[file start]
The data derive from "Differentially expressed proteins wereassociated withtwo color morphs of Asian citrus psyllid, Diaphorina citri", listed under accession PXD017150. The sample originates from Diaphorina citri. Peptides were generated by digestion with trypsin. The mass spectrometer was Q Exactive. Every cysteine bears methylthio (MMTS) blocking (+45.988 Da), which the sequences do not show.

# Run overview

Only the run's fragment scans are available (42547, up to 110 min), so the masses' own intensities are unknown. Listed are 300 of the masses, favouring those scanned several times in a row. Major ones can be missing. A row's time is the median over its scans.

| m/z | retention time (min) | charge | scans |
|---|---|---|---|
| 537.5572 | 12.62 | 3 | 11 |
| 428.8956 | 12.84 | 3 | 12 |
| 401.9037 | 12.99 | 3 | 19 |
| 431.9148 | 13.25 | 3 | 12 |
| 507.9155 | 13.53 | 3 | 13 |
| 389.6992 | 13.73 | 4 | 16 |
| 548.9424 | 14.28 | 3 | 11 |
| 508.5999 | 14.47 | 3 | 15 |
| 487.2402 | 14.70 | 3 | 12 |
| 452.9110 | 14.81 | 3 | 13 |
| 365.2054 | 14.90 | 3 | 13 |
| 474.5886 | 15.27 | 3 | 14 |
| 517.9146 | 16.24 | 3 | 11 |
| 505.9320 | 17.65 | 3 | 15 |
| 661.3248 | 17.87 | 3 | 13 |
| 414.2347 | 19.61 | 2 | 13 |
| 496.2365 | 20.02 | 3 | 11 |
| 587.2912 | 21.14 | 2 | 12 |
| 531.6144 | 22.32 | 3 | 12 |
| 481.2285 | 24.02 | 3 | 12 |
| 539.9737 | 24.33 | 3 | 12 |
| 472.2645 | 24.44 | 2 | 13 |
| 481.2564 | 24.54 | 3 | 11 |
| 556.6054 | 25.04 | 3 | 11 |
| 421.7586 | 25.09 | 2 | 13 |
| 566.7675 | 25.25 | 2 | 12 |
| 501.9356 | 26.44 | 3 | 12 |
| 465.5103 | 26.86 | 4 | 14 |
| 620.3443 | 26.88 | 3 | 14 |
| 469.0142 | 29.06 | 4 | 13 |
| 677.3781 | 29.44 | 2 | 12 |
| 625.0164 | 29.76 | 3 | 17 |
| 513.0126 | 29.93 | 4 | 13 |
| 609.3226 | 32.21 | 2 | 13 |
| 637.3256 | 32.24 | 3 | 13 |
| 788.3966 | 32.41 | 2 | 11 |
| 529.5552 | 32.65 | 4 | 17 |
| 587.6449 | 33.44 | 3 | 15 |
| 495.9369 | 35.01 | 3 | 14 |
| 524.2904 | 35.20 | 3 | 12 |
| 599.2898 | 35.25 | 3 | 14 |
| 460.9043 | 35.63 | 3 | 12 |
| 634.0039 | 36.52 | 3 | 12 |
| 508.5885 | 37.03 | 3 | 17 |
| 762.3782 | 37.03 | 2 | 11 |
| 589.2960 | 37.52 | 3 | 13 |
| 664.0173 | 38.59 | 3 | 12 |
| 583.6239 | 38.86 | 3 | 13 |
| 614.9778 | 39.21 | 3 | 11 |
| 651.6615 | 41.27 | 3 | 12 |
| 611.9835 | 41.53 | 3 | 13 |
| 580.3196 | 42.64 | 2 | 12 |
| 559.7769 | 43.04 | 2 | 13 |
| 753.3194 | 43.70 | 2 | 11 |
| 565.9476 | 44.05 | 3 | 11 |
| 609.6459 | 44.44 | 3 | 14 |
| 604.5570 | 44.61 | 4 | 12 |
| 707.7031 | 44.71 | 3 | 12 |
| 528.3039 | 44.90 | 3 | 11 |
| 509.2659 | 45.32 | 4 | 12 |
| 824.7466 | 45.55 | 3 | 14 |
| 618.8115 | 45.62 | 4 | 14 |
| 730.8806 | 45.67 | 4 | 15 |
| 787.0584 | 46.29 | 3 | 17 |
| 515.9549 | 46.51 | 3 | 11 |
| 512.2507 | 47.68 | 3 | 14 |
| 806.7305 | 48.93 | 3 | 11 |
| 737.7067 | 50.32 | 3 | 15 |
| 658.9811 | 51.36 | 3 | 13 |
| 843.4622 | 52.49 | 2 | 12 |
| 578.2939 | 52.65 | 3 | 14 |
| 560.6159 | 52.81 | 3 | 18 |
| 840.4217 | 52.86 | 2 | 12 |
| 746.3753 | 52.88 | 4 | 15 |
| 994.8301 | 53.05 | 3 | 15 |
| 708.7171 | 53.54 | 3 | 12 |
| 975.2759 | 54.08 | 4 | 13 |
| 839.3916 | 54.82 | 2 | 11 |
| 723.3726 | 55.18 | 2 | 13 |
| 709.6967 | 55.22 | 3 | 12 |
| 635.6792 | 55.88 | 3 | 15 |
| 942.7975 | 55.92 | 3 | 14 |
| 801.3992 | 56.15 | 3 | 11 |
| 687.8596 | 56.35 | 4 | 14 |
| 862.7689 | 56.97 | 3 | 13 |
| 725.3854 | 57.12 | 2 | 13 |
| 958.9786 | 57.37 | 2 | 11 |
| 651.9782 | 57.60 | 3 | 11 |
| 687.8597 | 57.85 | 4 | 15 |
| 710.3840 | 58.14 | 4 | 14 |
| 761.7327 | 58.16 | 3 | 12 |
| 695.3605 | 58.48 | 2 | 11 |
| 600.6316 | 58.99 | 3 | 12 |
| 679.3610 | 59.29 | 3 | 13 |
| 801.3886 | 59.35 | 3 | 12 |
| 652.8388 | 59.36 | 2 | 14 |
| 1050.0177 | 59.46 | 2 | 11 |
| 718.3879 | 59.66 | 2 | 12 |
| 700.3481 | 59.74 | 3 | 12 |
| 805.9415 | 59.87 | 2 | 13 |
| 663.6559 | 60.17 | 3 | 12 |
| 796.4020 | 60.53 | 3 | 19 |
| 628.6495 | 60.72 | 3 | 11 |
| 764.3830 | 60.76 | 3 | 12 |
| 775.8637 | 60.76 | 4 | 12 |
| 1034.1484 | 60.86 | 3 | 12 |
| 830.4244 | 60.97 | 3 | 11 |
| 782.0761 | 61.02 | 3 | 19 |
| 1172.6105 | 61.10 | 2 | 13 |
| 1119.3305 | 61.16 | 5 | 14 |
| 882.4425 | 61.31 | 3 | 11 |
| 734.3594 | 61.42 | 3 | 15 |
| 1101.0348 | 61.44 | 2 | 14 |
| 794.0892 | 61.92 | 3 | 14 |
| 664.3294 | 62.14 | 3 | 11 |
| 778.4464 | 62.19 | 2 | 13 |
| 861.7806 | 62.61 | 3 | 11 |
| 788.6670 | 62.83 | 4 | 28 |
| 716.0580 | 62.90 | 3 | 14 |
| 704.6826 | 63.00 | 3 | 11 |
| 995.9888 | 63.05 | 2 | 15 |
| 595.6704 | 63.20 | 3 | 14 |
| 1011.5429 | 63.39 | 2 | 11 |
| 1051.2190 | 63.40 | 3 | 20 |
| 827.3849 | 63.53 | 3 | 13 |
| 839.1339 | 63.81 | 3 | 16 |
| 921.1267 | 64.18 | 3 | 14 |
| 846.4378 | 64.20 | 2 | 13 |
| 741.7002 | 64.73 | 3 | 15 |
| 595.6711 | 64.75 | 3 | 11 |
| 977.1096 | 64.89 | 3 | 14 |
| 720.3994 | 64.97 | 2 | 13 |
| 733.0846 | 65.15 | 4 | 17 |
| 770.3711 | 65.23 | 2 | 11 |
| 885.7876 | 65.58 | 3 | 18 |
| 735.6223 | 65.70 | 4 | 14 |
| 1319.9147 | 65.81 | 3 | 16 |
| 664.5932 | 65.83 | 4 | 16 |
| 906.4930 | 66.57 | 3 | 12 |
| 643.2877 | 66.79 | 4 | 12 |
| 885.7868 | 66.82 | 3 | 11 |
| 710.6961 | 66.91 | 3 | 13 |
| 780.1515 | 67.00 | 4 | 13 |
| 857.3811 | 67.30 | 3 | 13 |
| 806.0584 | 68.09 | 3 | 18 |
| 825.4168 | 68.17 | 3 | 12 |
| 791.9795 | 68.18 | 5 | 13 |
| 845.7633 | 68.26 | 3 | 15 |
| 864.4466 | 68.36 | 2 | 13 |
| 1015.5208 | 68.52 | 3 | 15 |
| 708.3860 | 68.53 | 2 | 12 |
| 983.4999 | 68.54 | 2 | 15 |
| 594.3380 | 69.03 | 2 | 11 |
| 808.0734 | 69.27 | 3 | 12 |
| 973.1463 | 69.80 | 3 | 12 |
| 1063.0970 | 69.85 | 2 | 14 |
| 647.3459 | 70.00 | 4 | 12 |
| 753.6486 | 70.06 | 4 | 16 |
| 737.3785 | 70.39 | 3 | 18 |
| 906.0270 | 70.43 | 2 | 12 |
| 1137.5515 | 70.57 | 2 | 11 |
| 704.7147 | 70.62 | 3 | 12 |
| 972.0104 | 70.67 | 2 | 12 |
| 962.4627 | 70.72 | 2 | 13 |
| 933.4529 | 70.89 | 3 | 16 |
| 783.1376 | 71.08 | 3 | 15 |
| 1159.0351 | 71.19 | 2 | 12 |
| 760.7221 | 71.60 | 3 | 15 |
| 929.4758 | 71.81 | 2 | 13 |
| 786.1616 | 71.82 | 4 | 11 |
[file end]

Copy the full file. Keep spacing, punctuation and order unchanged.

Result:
The data derive from "Differentially expressed proteins wereassociated withtwo color morphs of Asian citrus psyllid, Diaphorina citri", listed under accession PXD017150. The sample originates from Diaphorina citri. Peptides were generated by digestion with trypsin. The mass spectrometer was Q Exactive. Every cysteine bears methylthio (MMTS) blocking (+45.988 Da), which the sequences do not show.

# Run overview

Only the run's fragment scans are available (42547, up to 110 min), so the masses' own intensities are unknown. Listed are 300 of the masses, favouring those scanned several times in a row. Major ones can be missing. A row's time is the median over its scans.

| m/z | retention time (min) | charge | scans |
|---|---|---|---|
| 537.5572 | 12.62 | 3 | 11 |
| 428.8956 | 12.84 | 3 | 12 |
| 401.9037 | 12.99 | 3 | 19 |
| 431.9148 | 13.25 | 3 | 12 |
| 507.9155 | 13.53 | 3 | 13 |
| 389.6992 | 13.73 | 4 | 16 |
| 548.9424 | 14.28 | 3 | 11 |
| 508.5999 | 14.47 | 3 | 15 |
| 487.2402 | 14.70 | 3 | 12 |
| 452.9110 | 14.81 | 3 | 13 |
| 365.2054 | 14.90 | 3 | 13 |
| 474.5886 | 15.27 | 3 | 14 |
| 517.9146 | 16.24 | 3 | 11 |
| 505.9320 | 17.65 | 3 | 15 |
| 661.3248 | 17.87 | 3 | 13 |
| 414.2347 | 19.61 | 2 | 13 |
| 496.2365 | 20.02 | 3 | 11 |
| 587.2912 | 21.14 | 2 | 12 |
| 531.6144 | 22.32 | 3 | 12 |
| 481.2285 | 24.02 | 3 | 12 |
| 539.9737 | 24.33 | 3 | 12 |
| 472.2645 | 24.44 | 2 | 13 |
| 481.2564 | 24.54 | 3 | 11 |
| 556.6054 | 25.04 | 3 | 11 |
| 421.7586 | 25.09 | 2 | 13 |
| 566.7675 | 25.25 | 2 | 12 |
| 501.9356 | 26.44 | 3 | 12 |
| 465.5103 | 26.86 | 4 | 14 |
| 620.3443 | 26.88 | 3 | 14 |
| 469.0142 | 29.06 | 4 | 13 |
| 677.3781 | 29.44 | 2 | 12 |
| 625.0164 | 29.76 | 3 | 17 |
| 513.0126 | 29.93 | 4 | 13 |
| 609.3226 | 32.21 | 2 | 13 |
| 637.3256 | 32.24 | 3 | 13 |
| 788.3966 | 32.41 | 2 | 11 |
| 529.5552 | 32.65 | 4 | 17 |
| 587.6449 | 33.44 | 3 | 15 |
| 495.9369 | 35.01 | 3 | 14 |
| 524.2904 | 35.20 | 3 | 12 |
| 599.2898 | 35.25 | 3 | 14 |
| 460.9043 | 35.63 | 3 | 12 |
| 634.0039 | 36.52 | 3 | 12 |
| 508.5885 | 37.03 | 3 | 17 |
| 762.3782 | 37.03 | 2 | 11 |
| 589.2960 | 37.52 | 3 | 13 |
| 664.0173 | 38.59 | 3 | 12 |
| 583.6239 | 38.86 | 3 | 13 |
| 614.9778 | 39.21 | 3 | 11 |
| 651.6615 | 41.27 | 3 | 12 |
| 611.9835 | 41.53 | 3 | 13 |
| 580.3196 | 42.64 | 2 | 12 |
| 559.7769 | 43.04 | 2 | 13 |
| 753.3194 | 43.70 | 2 | 11 |
| 565.9476 | 44.05 | 3 | 11 |
| 609.6459 | 44.44 | 3 | 14 |
| 604.5570 | 44.61 | 4 | 12 |
| 707.7031 | 44.71 | 3 | 12 |
| 528.3039 | 44.90 | 3 | 11 |
| 509.2659 | 45.32 | 4 | 12 |
| 824.7466 | 45.55 | 3 | 14 |
| 618.8115 | 45.62 | 4 | 14 |
| 730.8806 | 45.67 | 4 | 15 |
| 787.0584 | 46.29 | 3 | 17 |
| 515.9549 | 46.51 | 3 | 11 |
| 512.2507 | 47.68 | 3 | 14 |
| 806.7305 | 48.93 | 3 | 11 |
| 737.7067 | 50.32 | 3 | 15 |
| 658.9811 | 51.36 | 3 | 13 |
| 843.4622 | 52.49 | 2 | 12 |
| 578.2939 | 52.65 | 3 | 14 |
| 560.6159 | 52.81 | 3 | 18 |
| 840.4217 | 52.86 | 2 | 12 |
| 746.3753 | 52.88 | 4 | 15 |
| 994.8301 | 53.05 | 3 | 15 |
| 708.7171 | 53.54 | 3 | 12 |
| 975.2759 | 54.08 | 4 | 13 |
| 839.3916 | 54.82 | 2 | 11 |
| 723.3726 | 55.18 | 2 | 13 |
| 709.6967 | 55.22 | 3 | 12 |
| 635.6792 | 55.88 | 3 | 15 |
| 942.7975 | 55.92 | 3 | 14 |
| 801.3992 | 56.15 | 3 | 11 |
| 687.8596 | 56.35 | 4 | 14 |
| 862.7689 | 56.97 | 3 | 13 |
| 725.3854 | 57.12 | 2 | 13 |
| 958.9786 | 57.37 | 2 | 11 |
| 651.9782 | 57.60 | 3 | 11 |
| 687.8597 | 57.85 | 4 | 15 |
| 710.3840 | 58.14 | 4 | 14 |
| 761.7327 | 58.16 | 3 | 12 |
| 695.3605 | 58.48 | 2 | 11 |
| 600.6316 | 58.99 | 3 | 12 |
| 679.3610 | 59.29 | 3 | 13 |
| 801.3886 | 59.35 | 3 | 12 |
| 652.8388 | 59.36 | 2 | 14 |
| 1050.0177 | 59.46 | 2 | 11 |
| 718.3879 | 59.66 | 2 | 12 |
| 700.3481 | 59.74 | 3 | 12 |
| 805.9415 | 59.87 | 2 | 13 |
| 663.6559 | 60.17 | 3 | 12 |
| 796.4020 | 60.53 | 3 | 19 |
| 628.6495 | 60.72 | 3 | 11 |
| 764.3830 | 60.76 | 3 | 12 |
| 775.8637 | 60.76 | 4 | 12 |
| 1034.1484 | 60.86 | 3 | 12 |
| 830.4244 | 60.97 | 3 | 11 |
| 782.0761 | 61.02 | 3 | 19 |
| 1172.6105 | 61.10 | 2 | 13 |
| 1119.3305 | 61.16 | 5 | 14 |
| 882.4425 | 61.31 | 3 | 11 |
| 734.3594 | 61.42 | 3 | 15 |
| 1101.0348 | 61.44 | 2 | 14 |
| 794.0892 | 61.92 | 3 | 14 |
| 664.3294 | 62.14 | 3 | 11 |
| 778.4464 | 62.19 | 2 | 13 |
| 861.7806 | 62.61 | 3 | 11 |
| 788.6670 | 62.83 | 4 | 28 |
| 716.0580 | 62.90 | 3 | 14 |
| 704.6826 | 63.00 | 3 | 11 |
| 995.9888 | 63.05 | 2 | 15 |
| 595.6704 | 63.20 | 3 | 14 |
| 1011.5429 | 63.39 | 2 | 11 |
| 1051.2190 | 63.40 | 3 | 20 |
| 827.3849 | 63.53 | 3 | 13 |
| 839.1339 | 63.81 | 3 | 16 |
| 921.1267 | 64.18 | 3 | 14 |
| 846.4378 | 64.20 | 2 | 13 |
| 741.7002 | 64.73 | 3 | 15 |
| 595.6711 | 64.75 | 3 | 11 |
| 977.1096 | 64.89 | 3 | 14 |
| 720.3994 | 64.97 | 2 | 13 |
| 733.0846 | 65.15 | 4 | 17 |
| 770.3711 | 65.23 | 2 | 11 |
| 885.7876 | 65.58 | 3 | 18 |
| 735.6223 | 65.70 | 4 | 14 |
| 1319.9147 | 65.81 | 3 | 16 |
| 664.5932 | 65.83 | 4 | 16 |
| 906.4930 | 66.57 | 3 | 12 |
| 643.2877 | 66.79 | 4 | 12 |
| 885.7868 | 66.82 | 3 | 11 |
| 710.6961 | 66.91 | 3 | 13 |
| 780.1515 | 67.00 | 4 | 13 |
| 857.3811 | 67.30 | 3 | 13 |
| 806.0584 | 68.09 | 3 | 18 |
| 825.4168 | 68.17 | 3 | 12 |
| 791.9795 | 68.18 | 5 | 13 |
| 845.7633 | 68.26 | 3 | 15 |
| 864.4466 | 68.36 | 2 | 13 |
| 1015.5208 | 68.52 | 3 | 15 |
| 708.3860 | 68.53 | 2 | 12 |
| 983.4999 | 68.54 | 2 | 15 |
| 594.3380 | 69.03 | 2 | 11 |
| 808.0734 | 69.27 | 3 | 12 |
| 973.1463 | 69.80 | 3 | 12 |
| 1063.0970 | 69.85 | 2 | 14 |
| 647.3459 | 70.00 | 4 | 12 |
| 753.6486 | 70.06 | 4 | 16 |
| 737.3785 | 70.39 | 3 | 18 |
| 906.0270 | 70.43 | 2 | 12 |
| 1137.5515 | 70.57 | 2 | 11 |
| 704.7147 | 70.62 | 3 | 12 |
| 972.0104 | 70.67 | 2 | 12 |
| 962.4627 | 70.72 | 2 | 13 |
| 933.4529 | 70.89 | 3 | 16 |
| 783.1376 | 71.08 | 3 | 15 |
| 1159.0351 | 71.19 | 2 | 12 |
| 760.7221 | 71.60 | 3 | 15 |
| 929.4758 | 71.81 | 2 | 13 |
| 786.1616 | 71.82 | 4 | 11 |